The Gift that Renews Hope: “Unbreakable Love”

Passage: Romans 8:31-39
Guide for Group Discussion or Personal Reflection

Sermon Summary

In the gospel, God gives us the strong assurance that his love for us is unbreakable—no matter what we need, how we sin, or what we suffer. And yet, as strong as God’s love is, we need to be continually persuaded of it anew, because of our proneness to doubt it. In Romans 8:31-39, Paul raises three potential obstacles that could create a separation between us and God, and assures us that neither these, “nor anything else in all creation will be able to separate us from the love of God in Christ Jesus our Lord” (8:39).

The first obstacle is our need: we think that our endless need may eventually wear out God’s willingness to keep lovingly giving to us. Arguing from the greater to the lesser, Paul assures Christians that if God did not withhold his best gift from us—his own Son—“but gave him up for us all”, then we can trust that God will “graciously give us all things” (8:32). God is tireless in giving us what we need, because his love for us is covenantal. This means that his love is not based on any prior worth in us, but actually creates our worth! Christians who rest in this love become people with “buoyant” relationships—able to stand the test of time.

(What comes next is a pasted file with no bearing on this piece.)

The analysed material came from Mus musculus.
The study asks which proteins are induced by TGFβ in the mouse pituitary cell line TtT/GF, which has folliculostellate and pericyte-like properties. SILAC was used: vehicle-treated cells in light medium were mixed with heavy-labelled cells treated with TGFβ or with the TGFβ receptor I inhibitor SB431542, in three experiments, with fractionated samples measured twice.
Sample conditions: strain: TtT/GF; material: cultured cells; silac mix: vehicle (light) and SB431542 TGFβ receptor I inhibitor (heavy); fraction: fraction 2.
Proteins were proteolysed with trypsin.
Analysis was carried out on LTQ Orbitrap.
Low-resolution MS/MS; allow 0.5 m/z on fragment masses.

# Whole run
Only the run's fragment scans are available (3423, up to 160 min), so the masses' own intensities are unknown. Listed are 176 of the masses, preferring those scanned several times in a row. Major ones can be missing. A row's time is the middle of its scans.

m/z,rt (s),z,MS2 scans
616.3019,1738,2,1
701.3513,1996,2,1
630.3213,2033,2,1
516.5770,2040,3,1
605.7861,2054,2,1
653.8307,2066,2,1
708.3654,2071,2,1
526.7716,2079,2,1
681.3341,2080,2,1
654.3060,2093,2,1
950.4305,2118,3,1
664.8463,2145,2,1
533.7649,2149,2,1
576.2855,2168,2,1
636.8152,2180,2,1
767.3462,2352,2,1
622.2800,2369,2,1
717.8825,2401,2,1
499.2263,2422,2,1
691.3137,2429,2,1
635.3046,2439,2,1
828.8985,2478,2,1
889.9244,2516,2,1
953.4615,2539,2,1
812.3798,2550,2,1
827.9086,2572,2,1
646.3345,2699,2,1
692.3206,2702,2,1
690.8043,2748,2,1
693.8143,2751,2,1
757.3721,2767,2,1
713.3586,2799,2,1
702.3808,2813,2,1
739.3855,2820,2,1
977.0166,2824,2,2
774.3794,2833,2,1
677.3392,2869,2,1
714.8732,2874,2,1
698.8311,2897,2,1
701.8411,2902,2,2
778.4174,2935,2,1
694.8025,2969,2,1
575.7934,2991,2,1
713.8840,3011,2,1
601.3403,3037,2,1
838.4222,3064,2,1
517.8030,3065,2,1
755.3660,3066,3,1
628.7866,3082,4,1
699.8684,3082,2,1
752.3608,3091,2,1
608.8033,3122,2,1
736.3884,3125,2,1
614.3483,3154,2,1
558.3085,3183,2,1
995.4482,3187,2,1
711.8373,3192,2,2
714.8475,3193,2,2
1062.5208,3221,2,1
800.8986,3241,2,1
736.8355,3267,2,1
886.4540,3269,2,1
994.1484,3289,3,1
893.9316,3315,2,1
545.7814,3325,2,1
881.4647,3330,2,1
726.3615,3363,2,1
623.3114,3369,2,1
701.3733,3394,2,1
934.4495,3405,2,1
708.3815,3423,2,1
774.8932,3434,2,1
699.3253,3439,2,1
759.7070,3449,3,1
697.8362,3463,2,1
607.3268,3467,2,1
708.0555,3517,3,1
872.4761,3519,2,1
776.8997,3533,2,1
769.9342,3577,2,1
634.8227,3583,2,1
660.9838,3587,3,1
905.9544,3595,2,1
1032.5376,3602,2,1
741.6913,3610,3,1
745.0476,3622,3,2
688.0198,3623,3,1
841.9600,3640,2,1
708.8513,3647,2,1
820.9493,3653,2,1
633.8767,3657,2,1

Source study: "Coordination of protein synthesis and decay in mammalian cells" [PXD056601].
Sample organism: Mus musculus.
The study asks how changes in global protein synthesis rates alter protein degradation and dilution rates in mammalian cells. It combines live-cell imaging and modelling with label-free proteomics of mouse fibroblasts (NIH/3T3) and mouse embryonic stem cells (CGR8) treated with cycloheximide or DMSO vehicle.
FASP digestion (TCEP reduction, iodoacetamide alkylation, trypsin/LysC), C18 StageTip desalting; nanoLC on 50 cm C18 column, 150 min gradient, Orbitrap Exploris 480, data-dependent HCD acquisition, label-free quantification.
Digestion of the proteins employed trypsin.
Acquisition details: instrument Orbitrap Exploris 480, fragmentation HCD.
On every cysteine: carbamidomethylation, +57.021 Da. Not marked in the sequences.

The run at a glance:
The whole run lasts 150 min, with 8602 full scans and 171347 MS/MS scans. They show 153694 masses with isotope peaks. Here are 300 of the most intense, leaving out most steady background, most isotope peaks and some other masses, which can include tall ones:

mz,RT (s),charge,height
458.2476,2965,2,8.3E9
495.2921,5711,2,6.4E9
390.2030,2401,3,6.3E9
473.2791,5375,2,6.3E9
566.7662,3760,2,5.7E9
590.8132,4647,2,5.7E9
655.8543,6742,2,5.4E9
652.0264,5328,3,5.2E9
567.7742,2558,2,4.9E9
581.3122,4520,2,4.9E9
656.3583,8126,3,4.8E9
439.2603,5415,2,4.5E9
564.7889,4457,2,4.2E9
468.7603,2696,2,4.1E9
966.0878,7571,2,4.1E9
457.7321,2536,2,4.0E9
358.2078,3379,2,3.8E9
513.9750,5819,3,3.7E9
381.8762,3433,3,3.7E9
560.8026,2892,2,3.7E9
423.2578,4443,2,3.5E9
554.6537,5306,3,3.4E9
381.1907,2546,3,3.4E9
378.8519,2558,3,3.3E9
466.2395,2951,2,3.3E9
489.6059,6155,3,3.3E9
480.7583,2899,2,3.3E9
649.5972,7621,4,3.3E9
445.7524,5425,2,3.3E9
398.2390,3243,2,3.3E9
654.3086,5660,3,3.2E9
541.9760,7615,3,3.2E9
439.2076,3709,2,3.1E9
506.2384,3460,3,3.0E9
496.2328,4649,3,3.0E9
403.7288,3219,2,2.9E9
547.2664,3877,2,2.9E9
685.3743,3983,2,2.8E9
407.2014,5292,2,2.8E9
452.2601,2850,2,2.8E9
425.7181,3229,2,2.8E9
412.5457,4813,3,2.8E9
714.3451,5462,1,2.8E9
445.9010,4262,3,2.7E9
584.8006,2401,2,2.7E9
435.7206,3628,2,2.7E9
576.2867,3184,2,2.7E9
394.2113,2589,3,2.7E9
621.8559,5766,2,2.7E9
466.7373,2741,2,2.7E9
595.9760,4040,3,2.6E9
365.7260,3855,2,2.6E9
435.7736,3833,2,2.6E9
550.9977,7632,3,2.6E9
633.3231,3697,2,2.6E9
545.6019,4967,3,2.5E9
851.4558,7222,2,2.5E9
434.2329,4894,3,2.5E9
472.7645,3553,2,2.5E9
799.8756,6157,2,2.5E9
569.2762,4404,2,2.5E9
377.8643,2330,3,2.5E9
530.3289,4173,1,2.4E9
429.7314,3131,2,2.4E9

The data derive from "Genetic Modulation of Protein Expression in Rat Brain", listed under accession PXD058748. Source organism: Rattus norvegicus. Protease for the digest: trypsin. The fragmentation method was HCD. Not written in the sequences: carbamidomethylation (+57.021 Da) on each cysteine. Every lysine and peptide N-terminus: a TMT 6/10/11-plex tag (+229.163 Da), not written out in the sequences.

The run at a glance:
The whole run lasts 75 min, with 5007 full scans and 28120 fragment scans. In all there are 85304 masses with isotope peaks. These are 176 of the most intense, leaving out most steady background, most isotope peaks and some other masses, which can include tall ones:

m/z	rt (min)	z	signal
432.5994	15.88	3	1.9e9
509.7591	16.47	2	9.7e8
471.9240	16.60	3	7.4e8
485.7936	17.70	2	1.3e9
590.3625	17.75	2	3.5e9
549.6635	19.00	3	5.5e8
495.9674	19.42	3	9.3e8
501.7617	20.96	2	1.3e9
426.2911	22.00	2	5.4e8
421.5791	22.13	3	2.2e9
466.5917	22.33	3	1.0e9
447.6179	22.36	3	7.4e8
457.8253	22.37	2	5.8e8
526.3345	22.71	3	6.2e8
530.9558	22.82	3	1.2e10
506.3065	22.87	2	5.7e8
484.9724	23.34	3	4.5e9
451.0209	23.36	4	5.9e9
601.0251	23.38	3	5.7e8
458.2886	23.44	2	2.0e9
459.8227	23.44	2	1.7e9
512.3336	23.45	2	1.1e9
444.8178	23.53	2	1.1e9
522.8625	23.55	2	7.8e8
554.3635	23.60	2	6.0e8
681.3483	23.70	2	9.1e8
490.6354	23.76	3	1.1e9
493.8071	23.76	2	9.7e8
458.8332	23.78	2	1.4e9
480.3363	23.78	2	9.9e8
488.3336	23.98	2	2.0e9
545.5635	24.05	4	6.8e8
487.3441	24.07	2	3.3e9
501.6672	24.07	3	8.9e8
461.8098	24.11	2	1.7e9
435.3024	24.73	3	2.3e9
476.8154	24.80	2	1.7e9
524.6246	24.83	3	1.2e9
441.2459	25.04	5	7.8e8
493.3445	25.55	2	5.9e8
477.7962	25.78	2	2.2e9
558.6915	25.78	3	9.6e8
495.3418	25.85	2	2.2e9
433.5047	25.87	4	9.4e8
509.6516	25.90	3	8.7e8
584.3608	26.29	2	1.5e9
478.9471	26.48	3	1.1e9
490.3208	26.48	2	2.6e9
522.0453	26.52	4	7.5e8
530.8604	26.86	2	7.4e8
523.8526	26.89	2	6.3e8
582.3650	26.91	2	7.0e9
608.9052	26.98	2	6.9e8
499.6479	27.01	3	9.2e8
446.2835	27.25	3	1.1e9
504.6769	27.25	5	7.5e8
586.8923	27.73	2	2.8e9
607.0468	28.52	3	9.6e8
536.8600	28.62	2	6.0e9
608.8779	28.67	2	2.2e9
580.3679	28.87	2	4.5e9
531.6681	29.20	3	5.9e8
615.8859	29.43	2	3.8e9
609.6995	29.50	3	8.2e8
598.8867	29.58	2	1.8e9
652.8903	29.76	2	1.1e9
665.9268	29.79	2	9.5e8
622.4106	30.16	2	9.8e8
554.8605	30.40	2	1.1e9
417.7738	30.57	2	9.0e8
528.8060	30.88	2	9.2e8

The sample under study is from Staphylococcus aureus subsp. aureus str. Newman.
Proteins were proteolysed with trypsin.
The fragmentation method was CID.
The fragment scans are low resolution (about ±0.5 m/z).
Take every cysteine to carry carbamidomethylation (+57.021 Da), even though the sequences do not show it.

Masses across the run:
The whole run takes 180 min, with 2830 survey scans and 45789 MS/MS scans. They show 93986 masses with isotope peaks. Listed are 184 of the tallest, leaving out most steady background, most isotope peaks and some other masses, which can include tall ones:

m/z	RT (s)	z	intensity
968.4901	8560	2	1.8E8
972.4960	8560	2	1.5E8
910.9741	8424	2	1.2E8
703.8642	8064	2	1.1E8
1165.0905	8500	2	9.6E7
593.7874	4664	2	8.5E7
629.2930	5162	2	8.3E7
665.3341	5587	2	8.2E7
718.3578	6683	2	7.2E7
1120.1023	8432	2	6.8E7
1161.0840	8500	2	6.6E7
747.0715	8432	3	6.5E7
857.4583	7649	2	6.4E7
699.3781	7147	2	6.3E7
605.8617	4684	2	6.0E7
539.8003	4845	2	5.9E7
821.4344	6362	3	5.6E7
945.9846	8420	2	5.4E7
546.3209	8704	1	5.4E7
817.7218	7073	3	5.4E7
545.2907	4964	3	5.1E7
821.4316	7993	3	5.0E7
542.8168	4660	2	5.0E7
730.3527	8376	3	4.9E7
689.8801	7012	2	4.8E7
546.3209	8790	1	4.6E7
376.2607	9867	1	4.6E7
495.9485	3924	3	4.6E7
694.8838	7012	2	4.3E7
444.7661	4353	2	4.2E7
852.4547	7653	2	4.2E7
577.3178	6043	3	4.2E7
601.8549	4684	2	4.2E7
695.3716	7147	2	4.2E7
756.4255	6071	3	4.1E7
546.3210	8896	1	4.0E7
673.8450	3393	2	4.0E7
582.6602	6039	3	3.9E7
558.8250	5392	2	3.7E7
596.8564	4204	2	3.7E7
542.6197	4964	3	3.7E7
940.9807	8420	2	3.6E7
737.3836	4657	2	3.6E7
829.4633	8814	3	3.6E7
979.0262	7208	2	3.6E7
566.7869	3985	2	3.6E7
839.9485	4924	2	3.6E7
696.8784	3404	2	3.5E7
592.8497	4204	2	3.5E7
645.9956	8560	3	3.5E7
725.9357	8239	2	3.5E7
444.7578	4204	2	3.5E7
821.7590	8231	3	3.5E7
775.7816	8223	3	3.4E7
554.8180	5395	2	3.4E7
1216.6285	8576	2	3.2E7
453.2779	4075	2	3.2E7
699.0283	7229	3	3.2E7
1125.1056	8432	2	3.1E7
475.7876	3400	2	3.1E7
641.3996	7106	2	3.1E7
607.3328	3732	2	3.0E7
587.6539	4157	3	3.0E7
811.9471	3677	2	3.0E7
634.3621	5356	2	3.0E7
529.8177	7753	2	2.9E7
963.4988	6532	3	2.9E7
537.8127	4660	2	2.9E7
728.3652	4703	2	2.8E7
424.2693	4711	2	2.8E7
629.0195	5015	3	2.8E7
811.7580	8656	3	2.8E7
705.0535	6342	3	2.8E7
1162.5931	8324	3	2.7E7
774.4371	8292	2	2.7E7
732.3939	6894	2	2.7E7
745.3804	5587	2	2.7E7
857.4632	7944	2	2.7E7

The second obstacle is our guilt: perhaps we’ve failed our way out of the love of God. To this, Paul responds with the reminder that God is the judge who justifies us, and Christ is our defense attorney, always representing us perfectly, on the unassailable merit of his own finished work. Christians who believe this can rest in the clean conscience that God gives.

Finally, Paul raises the obstacle of our suffering: our suffering can tempt us to believe the lie that God has abandoned us. And yet, to this obstacle, too, Paul brings the assurance that nothing we have gone through in the past, are going through in the present, or will go through in the future, has any ability to separate us from Christ’s love. Knowing this makes us a hopeful, steadfast people, even as we mourn the sufferings of this life.

Truly do we need the constant reminders of God’s love “beat into our head continually!” (Martin Luther)

Sermon Outline

  • God’s Love is Unbreakable—Even When We Need Too Much (8:31-32)
  • God’s Love is Unbreakable—Even When We Fail Too Much (8:33-34)
  • God’s Love is Unbreakable—Even When We Suffer Too Much (8:35-39)

Group Discussion & Personal Reflection Guide

Re-read the passage (Romans 8:31-39)

God’s Love is Unbreakable—Even When We Need Too Much (8:31-32)

Q) Even the strongest Christians go through times of doubting God’s love for them. In his sermon, Pastor Bobby gave three “obstacles” that can cause Christians to doubt God’s love for them—namely, our neediness, our sinfulness, and our suffering. In your experience, which of these three “obstacles” has the strongest tendency to cause you to doubt God’s love for you? Can you give an example of a time or season when this happened to you?

Q) Re-read Romans 8:31-32. How would you explain Paul’s argument in these verses in your own words? How is giving us Jesus the ultimate proof that God will continue to “graciously give us all things”?